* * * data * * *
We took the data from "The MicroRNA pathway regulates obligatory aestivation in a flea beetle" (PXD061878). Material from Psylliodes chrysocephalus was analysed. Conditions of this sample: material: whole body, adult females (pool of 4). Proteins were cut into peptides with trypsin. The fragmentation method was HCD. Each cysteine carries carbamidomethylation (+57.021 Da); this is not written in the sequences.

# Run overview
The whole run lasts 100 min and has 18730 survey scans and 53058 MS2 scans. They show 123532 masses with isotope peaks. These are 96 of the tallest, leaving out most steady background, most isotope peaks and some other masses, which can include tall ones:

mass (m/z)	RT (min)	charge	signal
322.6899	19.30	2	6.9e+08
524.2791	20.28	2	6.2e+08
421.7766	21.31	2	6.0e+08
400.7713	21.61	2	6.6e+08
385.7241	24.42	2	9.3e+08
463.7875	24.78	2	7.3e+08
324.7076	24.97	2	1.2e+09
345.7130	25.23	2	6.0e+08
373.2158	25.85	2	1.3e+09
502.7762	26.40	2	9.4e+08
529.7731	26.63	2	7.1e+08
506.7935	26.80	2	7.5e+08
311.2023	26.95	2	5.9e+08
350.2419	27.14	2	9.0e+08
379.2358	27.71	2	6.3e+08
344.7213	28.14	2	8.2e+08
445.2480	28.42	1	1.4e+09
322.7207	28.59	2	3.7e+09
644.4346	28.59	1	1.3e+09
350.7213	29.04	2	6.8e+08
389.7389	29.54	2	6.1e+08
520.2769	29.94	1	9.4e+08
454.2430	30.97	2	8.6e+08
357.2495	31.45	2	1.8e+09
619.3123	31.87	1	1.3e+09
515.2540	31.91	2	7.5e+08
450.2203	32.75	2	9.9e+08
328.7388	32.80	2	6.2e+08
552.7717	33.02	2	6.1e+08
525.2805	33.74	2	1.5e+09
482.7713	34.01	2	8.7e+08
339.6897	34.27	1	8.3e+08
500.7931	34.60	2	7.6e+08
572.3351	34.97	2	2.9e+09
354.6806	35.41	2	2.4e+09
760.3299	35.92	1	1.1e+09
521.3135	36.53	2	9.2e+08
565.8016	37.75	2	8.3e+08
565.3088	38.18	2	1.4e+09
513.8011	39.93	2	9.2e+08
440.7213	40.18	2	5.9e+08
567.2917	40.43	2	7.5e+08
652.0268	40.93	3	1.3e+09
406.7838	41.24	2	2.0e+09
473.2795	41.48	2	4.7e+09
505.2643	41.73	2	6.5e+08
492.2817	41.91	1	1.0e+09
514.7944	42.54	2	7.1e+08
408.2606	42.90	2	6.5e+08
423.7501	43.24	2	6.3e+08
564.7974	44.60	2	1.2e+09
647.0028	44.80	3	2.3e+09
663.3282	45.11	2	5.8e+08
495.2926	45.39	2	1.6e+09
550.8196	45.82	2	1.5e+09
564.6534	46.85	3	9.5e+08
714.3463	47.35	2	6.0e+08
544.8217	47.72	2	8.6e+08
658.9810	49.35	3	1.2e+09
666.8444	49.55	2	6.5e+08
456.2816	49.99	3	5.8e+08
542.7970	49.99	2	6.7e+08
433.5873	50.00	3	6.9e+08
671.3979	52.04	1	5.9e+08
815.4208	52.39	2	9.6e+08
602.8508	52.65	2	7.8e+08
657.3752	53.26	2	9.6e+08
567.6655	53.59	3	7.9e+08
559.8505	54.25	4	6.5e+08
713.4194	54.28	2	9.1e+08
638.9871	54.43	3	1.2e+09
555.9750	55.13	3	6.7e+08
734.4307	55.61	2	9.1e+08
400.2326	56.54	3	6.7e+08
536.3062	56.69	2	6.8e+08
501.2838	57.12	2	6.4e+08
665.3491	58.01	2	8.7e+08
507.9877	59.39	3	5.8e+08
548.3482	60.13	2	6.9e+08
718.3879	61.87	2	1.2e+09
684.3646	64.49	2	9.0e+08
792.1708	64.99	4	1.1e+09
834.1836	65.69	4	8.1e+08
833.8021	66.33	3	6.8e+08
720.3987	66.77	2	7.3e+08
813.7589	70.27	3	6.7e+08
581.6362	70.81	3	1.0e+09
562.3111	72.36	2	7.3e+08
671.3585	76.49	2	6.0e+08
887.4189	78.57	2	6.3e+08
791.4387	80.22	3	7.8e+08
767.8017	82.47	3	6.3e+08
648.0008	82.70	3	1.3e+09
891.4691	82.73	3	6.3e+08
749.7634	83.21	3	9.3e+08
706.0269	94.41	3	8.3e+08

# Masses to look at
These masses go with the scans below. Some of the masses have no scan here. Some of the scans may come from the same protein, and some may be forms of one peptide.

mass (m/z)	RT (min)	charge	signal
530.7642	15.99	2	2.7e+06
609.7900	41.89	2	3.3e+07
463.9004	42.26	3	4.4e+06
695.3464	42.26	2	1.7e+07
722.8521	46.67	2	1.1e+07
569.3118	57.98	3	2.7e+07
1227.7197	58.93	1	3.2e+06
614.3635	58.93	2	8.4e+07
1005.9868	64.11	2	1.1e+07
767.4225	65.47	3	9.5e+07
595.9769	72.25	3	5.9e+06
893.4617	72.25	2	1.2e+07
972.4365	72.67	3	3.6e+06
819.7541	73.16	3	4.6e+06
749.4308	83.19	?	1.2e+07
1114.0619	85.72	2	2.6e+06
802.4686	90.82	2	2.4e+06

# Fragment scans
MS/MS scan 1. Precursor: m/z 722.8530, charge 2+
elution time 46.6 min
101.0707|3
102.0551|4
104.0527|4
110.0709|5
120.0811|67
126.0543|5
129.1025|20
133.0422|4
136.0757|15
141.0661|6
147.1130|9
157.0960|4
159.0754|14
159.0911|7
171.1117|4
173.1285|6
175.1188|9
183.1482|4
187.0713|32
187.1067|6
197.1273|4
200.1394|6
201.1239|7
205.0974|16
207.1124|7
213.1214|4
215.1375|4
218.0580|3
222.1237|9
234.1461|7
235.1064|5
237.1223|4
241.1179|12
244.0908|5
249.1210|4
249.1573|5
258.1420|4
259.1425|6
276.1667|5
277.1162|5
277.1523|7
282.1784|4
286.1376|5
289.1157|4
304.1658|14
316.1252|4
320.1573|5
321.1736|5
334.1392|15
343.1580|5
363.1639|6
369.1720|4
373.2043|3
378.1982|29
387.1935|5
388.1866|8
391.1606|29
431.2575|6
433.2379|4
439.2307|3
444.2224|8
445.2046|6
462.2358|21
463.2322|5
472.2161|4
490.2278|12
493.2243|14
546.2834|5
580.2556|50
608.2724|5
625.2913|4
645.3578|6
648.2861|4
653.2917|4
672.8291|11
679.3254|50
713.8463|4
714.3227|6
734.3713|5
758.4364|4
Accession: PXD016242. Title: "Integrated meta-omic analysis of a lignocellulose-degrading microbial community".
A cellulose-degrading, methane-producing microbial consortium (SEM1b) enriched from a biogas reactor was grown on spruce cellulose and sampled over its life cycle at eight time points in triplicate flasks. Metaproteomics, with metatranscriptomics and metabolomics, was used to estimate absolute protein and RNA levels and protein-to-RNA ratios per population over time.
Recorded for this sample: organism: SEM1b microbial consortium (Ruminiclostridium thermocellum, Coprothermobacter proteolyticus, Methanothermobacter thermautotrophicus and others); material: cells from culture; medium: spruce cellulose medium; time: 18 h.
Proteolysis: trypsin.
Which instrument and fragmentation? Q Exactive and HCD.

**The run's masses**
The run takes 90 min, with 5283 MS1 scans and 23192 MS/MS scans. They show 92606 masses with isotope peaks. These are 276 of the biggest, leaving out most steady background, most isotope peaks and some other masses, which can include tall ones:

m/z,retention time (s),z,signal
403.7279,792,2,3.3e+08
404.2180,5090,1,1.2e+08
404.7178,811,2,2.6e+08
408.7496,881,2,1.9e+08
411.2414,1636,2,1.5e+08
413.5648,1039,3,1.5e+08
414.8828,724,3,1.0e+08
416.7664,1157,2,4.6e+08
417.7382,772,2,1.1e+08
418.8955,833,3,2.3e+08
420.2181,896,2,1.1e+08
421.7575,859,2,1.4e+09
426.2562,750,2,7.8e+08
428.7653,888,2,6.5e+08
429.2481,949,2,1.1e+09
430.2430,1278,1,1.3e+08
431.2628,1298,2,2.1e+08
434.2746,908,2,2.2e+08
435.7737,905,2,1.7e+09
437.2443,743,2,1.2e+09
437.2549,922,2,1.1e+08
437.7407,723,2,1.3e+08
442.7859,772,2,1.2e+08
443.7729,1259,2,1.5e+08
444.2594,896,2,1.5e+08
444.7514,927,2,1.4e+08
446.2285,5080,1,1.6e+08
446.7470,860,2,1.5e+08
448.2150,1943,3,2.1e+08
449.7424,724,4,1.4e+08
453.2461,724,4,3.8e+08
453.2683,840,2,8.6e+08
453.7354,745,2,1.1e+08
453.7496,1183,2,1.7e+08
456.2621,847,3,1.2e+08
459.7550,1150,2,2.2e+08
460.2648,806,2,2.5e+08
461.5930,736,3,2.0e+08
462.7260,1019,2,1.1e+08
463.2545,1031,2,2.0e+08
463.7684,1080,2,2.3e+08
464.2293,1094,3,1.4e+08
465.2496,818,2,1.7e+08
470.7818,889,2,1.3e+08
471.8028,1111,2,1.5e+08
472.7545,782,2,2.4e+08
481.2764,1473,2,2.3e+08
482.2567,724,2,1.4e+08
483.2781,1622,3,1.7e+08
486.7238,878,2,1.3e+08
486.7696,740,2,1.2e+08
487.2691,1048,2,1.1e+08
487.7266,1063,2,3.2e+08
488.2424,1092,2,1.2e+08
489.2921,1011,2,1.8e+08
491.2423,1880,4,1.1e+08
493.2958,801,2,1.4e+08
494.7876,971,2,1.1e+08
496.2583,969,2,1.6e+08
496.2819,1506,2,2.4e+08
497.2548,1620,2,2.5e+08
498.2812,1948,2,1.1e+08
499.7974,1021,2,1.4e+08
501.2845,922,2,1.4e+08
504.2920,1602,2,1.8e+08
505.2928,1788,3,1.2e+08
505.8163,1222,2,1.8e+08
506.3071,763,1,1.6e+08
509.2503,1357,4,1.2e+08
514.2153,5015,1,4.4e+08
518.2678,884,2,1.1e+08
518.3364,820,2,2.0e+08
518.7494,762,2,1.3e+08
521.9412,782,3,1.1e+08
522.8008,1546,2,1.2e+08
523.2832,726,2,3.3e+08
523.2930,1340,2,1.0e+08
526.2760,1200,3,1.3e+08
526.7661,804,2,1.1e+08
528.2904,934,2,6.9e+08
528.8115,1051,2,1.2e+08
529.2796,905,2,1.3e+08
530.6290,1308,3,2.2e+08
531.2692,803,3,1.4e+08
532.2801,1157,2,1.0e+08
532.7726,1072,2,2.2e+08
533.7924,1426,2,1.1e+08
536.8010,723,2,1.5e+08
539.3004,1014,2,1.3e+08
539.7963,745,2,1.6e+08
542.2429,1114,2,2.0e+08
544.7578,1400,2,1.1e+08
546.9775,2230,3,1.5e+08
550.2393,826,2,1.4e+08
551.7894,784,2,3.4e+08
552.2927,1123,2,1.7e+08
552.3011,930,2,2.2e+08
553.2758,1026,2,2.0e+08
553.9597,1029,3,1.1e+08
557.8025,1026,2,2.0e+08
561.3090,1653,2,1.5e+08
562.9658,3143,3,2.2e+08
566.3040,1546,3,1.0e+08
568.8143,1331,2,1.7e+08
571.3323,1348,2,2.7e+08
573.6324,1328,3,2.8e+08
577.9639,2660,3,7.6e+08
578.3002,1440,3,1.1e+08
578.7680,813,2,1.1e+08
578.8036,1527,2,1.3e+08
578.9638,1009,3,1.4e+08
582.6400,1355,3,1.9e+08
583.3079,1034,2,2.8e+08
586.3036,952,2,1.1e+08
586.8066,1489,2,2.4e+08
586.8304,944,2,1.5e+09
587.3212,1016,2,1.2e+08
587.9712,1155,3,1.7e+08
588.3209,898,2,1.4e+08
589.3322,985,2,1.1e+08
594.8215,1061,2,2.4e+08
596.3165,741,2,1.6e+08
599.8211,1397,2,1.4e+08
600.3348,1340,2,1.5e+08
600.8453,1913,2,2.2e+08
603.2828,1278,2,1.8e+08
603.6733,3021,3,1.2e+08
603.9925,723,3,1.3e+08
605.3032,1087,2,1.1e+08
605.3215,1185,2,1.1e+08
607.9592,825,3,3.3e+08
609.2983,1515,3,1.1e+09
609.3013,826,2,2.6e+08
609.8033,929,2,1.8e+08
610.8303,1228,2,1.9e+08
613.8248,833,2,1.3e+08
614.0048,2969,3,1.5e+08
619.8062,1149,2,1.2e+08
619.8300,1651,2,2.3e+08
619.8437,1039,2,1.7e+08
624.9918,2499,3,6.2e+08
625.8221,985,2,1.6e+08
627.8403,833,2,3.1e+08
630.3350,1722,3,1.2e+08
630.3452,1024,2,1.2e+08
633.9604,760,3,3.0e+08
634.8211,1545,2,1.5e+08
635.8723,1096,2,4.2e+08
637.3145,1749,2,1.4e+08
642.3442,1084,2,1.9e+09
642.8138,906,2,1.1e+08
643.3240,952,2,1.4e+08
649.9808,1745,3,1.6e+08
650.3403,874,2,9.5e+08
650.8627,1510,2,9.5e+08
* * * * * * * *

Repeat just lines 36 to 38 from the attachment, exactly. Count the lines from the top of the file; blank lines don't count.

339.6897	34.27	1	8.3e+08
500.7931	34.60	2	7.6e+08
572.3351	34.97	2	2.9e+09